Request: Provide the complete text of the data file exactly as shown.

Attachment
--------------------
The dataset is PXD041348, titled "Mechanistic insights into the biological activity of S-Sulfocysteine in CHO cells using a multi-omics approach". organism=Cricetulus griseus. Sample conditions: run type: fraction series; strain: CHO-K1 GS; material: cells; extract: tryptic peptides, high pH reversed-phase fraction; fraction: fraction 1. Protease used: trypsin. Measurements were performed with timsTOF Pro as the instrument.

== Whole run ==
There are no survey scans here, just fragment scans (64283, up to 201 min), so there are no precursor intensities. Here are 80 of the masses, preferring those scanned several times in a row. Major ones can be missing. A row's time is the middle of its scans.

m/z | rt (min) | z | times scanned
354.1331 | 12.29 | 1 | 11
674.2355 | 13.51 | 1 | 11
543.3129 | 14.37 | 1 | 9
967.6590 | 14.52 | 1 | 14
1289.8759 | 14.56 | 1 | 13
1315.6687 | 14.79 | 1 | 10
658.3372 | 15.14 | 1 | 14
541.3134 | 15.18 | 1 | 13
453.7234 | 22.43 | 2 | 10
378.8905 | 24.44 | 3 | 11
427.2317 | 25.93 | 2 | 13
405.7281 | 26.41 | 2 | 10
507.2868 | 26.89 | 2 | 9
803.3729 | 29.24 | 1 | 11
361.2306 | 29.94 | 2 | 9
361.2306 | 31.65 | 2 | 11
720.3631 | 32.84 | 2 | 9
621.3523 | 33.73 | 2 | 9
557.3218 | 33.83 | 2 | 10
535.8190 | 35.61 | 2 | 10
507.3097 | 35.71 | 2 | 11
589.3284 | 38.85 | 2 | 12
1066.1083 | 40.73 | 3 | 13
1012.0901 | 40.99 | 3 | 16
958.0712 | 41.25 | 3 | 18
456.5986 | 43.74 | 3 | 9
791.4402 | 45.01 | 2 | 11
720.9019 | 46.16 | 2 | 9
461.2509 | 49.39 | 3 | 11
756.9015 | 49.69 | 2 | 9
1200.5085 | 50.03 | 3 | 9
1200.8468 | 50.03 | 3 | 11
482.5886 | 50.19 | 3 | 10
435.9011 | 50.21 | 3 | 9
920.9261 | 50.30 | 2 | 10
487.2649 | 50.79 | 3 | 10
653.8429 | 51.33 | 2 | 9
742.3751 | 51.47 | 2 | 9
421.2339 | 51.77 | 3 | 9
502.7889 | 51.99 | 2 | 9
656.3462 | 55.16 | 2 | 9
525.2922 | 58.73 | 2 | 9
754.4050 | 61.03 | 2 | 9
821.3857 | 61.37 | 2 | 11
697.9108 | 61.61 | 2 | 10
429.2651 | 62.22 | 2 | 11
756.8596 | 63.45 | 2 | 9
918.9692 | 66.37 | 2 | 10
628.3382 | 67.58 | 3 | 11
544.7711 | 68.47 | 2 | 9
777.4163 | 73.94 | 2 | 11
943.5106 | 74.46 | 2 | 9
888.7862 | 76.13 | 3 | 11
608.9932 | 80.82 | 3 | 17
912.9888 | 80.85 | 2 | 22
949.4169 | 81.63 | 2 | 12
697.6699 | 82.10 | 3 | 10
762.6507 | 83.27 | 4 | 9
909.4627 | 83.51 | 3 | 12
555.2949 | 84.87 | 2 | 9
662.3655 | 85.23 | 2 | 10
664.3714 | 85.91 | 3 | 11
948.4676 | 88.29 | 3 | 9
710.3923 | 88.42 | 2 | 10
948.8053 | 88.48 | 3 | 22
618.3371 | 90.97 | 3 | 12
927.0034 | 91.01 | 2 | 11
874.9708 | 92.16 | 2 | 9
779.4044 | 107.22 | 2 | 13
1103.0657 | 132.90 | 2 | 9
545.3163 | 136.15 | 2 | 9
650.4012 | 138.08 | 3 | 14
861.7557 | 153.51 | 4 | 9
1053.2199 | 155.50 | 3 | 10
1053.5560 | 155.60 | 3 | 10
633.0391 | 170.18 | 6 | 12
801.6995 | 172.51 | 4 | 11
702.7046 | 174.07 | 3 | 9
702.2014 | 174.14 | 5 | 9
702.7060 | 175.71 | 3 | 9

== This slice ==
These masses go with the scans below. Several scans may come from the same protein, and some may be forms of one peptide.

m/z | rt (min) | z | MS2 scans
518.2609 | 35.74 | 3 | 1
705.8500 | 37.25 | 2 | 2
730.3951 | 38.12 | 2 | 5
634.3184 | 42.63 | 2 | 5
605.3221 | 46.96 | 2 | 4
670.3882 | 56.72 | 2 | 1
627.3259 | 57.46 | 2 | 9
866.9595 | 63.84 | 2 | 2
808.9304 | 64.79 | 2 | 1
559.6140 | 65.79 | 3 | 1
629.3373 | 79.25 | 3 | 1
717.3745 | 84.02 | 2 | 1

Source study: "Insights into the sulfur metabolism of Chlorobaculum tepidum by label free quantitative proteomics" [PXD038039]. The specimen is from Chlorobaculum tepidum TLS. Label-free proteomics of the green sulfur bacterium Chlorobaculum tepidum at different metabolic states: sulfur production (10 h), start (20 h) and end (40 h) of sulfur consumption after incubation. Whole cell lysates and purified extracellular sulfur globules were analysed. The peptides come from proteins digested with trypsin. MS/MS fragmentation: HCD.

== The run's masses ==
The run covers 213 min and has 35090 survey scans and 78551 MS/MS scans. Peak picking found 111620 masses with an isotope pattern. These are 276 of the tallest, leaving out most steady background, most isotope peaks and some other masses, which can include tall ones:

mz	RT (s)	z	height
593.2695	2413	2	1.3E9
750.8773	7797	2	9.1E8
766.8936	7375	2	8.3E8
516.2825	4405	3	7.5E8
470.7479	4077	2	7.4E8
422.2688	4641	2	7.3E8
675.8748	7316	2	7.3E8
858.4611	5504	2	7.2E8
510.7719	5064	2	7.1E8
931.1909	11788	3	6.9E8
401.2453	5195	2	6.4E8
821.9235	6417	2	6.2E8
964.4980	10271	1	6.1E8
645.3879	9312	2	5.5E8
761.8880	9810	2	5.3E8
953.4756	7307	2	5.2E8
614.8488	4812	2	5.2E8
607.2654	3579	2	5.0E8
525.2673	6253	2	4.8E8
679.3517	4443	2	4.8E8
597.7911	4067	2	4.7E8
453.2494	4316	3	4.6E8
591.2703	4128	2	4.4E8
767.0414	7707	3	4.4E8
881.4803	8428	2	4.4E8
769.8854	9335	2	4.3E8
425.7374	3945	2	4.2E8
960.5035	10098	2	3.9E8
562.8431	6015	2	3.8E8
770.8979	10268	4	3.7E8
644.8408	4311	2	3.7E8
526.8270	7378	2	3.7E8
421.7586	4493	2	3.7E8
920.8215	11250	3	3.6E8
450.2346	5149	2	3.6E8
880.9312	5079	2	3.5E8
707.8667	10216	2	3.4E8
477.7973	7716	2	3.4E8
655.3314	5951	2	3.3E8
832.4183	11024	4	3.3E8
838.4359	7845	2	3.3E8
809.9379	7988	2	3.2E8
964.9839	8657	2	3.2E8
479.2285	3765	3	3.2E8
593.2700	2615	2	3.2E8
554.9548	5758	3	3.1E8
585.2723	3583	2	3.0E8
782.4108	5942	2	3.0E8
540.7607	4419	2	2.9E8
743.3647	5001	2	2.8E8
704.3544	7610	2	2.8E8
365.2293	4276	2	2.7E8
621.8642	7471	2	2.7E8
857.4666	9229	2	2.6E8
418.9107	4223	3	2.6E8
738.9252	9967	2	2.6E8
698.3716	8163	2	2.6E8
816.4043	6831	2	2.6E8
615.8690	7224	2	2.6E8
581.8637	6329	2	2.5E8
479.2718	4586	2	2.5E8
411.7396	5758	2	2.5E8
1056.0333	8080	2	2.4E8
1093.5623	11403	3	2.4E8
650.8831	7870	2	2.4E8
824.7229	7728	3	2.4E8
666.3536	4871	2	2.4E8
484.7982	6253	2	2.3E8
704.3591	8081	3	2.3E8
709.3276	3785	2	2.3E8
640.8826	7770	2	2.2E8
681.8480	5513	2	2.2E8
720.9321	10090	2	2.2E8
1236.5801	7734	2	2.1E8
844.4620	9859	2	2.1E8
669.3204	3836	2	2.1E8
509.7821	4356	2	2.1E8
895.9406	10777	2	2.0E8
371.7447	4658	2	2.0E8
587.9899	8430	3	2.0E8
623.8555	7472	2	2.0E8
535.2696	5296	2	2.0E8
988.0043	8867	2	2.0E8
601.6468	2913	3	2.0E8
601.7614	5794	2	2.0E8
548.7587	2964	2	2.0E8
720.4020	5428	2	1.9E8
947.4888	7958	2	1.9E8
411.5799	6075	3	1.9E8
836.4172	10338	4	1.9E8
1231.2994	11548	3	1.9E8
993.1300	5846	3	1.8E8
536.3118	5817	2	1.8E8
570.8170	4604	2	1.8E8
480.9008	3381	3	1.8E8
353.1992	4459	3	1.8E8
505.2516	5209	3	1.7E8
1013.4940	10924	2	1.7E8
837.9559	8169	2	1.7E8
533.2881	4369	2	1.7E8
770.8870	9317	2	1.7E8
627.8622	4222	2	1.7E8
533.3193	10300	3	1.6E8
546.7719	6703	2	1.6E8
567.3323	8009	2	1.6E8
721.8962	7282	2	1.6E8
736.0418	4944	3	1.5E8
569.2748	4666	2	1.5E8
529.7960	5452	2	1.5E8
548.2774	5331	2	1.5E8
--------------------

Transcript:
The dataset is PXD041348, titled "Mechanistic insights into the biological activity of S-Sulfocysteine in CHO cells using a multi-omics approach". organism=Cricetulus griseus. Sample conditions: run type: fraction series; strain: CHO-K1 GS; material: cells; extract: tryptic peptides, high pH reversed-phase fraction; fraction: fraction 1. Protease used: trypsin. Measurements were performed with timsTOF Pro as the instrument.

== Whole run ==
There are no survey scans here, just fragment scans (64283, up to 201 min), so there are no precursor intensities. Here are 80 of the masses, preferring those scanned several times in a row. Major ones can be missing. A row's time is the middle of its scans.

m/z | rt (min) | z | times scanned
354.1331 | 12.29 | 1 | 11
674.2355 | 13.51 | 1 | 11
543.3129 | 14.37 | 1 | 9
967.6590 | 14.52 | 1 | 14
1289.8759 | 14.56 | 1 | 13
1315.6687 | 14.79 | 1 | 10
658.3372 | 15.14 | 1 | 14
541.3134 | 15.18 | 1 | 13
453.7234 | 22.43 | 2 | 10
378.8905 | 24.44 | 3 | 11
427.2317 | 25.93 | 2 | 13
405.7281 | 26.41 | 2 | 10
507.2868 | 26.89 | 2 | 9
803.3729 | 29.24 | 1 | 11
361.2306 | 29.94 | 2 | 9
361.2306 | 31.65 | 2 | 11
720.3631 | 32.84 | 2 | 9
621.3523 | 33.73 | 2 | 9
557.3218 | 33.83 | 2 | 10
535.8190 | 35.61 | 2 | 10
507.3097 | 35.71 | 2 | 11
589.3284 | 38.85 | 2 | 12
1066.1083 | 40.73 | 3 | 13
1012.0901 | 40.99 | 3 | 16
958.0712 | 41.25 | 3 | 18
456.5986 | 43.74 | 3 | 9
791.4402 | 45.01 | 2 | 11
720.9019 | 46.16 | 2 | 9
461.2509 | 49.39 | 3 | 11
756.9015 | 49.69 | 2 | 9
1200.5085 | 50.03 | 3 | 9
1200.8468 | 50.03 | 3 | 11
482.5886 | 50.19 | 3 | 10
435.9011 | 50.21 | 3 | 9
920.9261 | 50.30 | 2 | 10
487.2649 | 50.79 | 3 | 10
653.8429 | 51.33 | 2 | 9
742.3751 | 51.47 | 2 | 9
421.2339 | 51.77 | 3 | 9
502.7889 | 51.99 | 2 | 9
656.3462 | 55.16 | 2 | 9
525.2922 | 58.73 | 2 | 9
754.4050 | 61.03 | 2 | 9
821.3857 | 61.37 | 2 | 11
697.9108 | 61.61 | 2 | 10
429.2651 | 62.22 | 2 | 11
756.8596 | 63.45 | 2 | 9
918.9692 | 66.37 | 2 | 10
628.3382 | 67.58 | 3 | 11
544.7711 | 68.47 | 2 | 9
777.4163 | 73.94 | 2 | 11
943.5106 | 74.46 | 2 | 9
888.7862 | 76.13 | 3 | 11
608.9932 | 80.82 | 3 | 17
912.9888 | 80.85 | 2 | 22
949.4169 | 81.63 | 2 | 12
697.6699 | 82.10 | 3 | 10
762.6507 | 83.27 | 4 | 9
909.4627 | 83.51 | 3 | 12
555.2949 | 84.87 | 2 | 9
662.3655 | 85.23 | 2 | 10
664.3714 | 85.91 | 3 | 11
948.4676 | 88.29 | 3 | 9
710.3923 | 88.42 | 2 | 10
948.8053 | 88.48 | 3 | 22
618.3371 | 90.97 | 3 | 12
927.0034 | 91.01 | 2 | 11
874.9708 | 92.16 | 2 | 9
779.4044 | 107.22 | 2 | 13
1103.0657 | 132.90 | 2 | 9
545.3163 | 136.15 | 2 | 9
650.4012 | 138.08 | 3 | 14
861.7557 | 153.51 | 4 | 9
1053.2199 | 155.50 | 3 | 10
1053.5560 | 155.60 | 3 | 10
633.0391 | 170.18 | 6 | 12
801.6995 | 172.51 | 4 | 11
702.7046 | 174.07 | 3 | 9
702.2014 | 174.14 | 5 | 9
702.7060 | 175.71 | 3 | 9

== This slice ==
These masses go with the scans below. Several scans may come from the same protein, and some may be forms of one peptide.

m/z | rt (min) | z | MS2 scans
518.2609 | 35.74 | 3 | 1
705.8500 | 37.25 | 2 | 2
730.3951 | 38.12 | 2 | 5
634.3184 | 42.63 | 2 | 5
605.3221 | 46.96 | 2 | 4
670.3882 | 56.72 | 2 | 1
627.3259 | 57.46 | 2 | 9
866.9595 | 63.84 | 2 | 2
808.9304 | 64.79 | 2 | 1
559.6140 | 65.79 | 3 | 1
629.3373 | 79.25 | 3 | 1
717.3745 | 84.02 | 2 | 1

Source study: "Insights into the sulfur metabolism of Chlorobaculum tepidum by label free quantitative proteomics" [PXD038039]. The specimen is from Chlorobaculum tepidum TLS. Label-free proteomics of the green sulfur bacterium Chlorobaculum tepidum at different metabolic states: sulfur production (10 h), start (20 h) and end (40 h) of sulfur consumption after incubation. Whole cell lysates and purified extracellular sulfur globules were analysed. The peptides come from proteins digested with trypsin. MS/MS fragmentation: HCD.

== The run's masses ==
The run covers 213 min and has 35090 survey scans and 78551 MS/MS scans. Peak picking found 111620 masses with an isotope pattern. These are 276 of the tallest, leaving out most steady background, most isotope peaks and some other masses, which can include tall ones:

mz	RT (s)	z	height
593.2695	2413	2	1.3E9
750.8773	7797	2	9.1E8
766.8936	7375	2	8.3E8
516.2825	4405	3	7.5E8
470.7479	4077	2	7.4E8
422.2688	4641	2	7.3E8
675.8748	7316	2	7.3E8
858.4611	5504	2	7.2E8
510.7719	5064	2	7.1E8
931.1909	11788	3	6.9E8
401.2453	5195	2	6.4E8
821.9235	6417	2	6.2E8
964.4980	10271	1	6.1E8
645.3879	9312	2	5.5E8
761.8880	9810	2	5.3E8
953.4756	7307	2	5.2E8
614.8488	4812	2	5.2E8
607.2654	3579	2	5.0E8
525.2673	6253	2	4.8E8
679.3517	4443	2	4.8E8
597.7911	4067	2	4.7E8
453.2494	4316	3	4.6E8
591.2703	4128	2	4.4E8
767.0414	7707	3	4.4E8
881.4803	8428	2	4.4E8
769.8854	9335	2	4.3E8
425.7374	3945	2	4.2E8
960.5035	10098	2	3.9E8
562.8431	6015	2	3.8E8
770.8979	10268	4	3.7E8
644.8408	4311	2	3.7E8
526.8270	7378	2	3.7E8
421.7586	4493	2	3.7E8
920.8215	11250	3	3.6E8
450.2346	5149	2	3.6E8
880.9312	5079	2	3.5E8
707.8667	10216	2	3.4E8
477.7973	7716	2	3.4E8
655.3314	5951	2	3.3E8
832.4183	11024	4	3.3E8
838.4359	7845	2	3.3E8
809.9379	7988	2	3.2E8
964.9839	8657	2	3.2E8
479.2285	3765	3	3.2E8
593.2700	2615	2	3.2E8
554.9548	5758	3	3.1E8
585.2723	3583	2	3.0E8
782.4108	5942	2	3.0E8
540.7607	4419	2	2.9E8
743.3647	5001	2	2.8E8
704.3544	7610	2	2.8E8
365.2293	4276	2	2.7E8
621.8642	7471	2	2.7E8
857.4666	9229	2	2.6E8
418.9107	4223	3	2.6E8
738.9252	9967	2	2.6E8
698.3716	8163	2	2.6E8
816.4043	6831	2	2.6E8
615.8690	7224	2	2.6E8
581.8637	6329	2	2.5E8
479.2718	4586	2	2.5E8
411.7396	5758	2	2.5E8
1056.0333	8080	2	2.4E8
1093.5623	11403	3	2.4E8
650.8831	7870	2	2.4E8
824.7229	7728	3	2.4E8
666.3536	4871	2	2.4E8
484.7982	6253	2	2.3E8
704.3591	8081	3	2.3E8
709.3276	3785	2	2.3E8
640.8826	7770	2	2.2E8
681.8480	5513	2	2.2E8
720.9321	10090	2	2.2E8
1236.5801	7734	2	2.1E8
844.4620	9859	2	2.1E8
669.3204	3836	2	2.1E8
509.7821	4356	2	2.1E8
895.9406	10777	2	2.0E8
371.7447	4658	2	2.0E8
587.9899	8430	3	2.0E8
623.8555	7472	2	2.0E8
535.2696	5296	2	2.0E8
988.0043	8867	2	2.0E8
601.6468	2913	3	2.0E8
601.7614	5794	2	2.0E8
548.7587	2964	2	2.0E8
720.4020	5428	2	1.9E8
947.4888	7958	2	1.9E8
411.5799	6075	3	1.9E8
836.4172	10338	4	1.9E8
1231.2994	11548	3	1.9E8
993.1300	5846	3	1.8E8
536.3118	5817	2	1.8E8
570.8170	4604	2	1.8E8
480.9008	3381	3	1.8E8
353.1992	4459	3	1.8E8
505.2516	5209	3	1.7E8
1013.4940	10924	2	1.7E8
837.9559	8169	2	1.7E8
533.2881	4369	2	1.7E8
770.8870	9317	2	1.7E8
627.8622	4222	2	1.7E8
533.3193	10300	3	1.6E8
546.7719	6703	2	1.6E8
567.3323	8009	2	1.6E8
721.8962	7282	2	1.6E8
736.0418	4944	3	1.5E8
569.2748	4666	2	1.5E8
529.7960	5452	2	1.5E8
548.2774	5331	2	1.5E8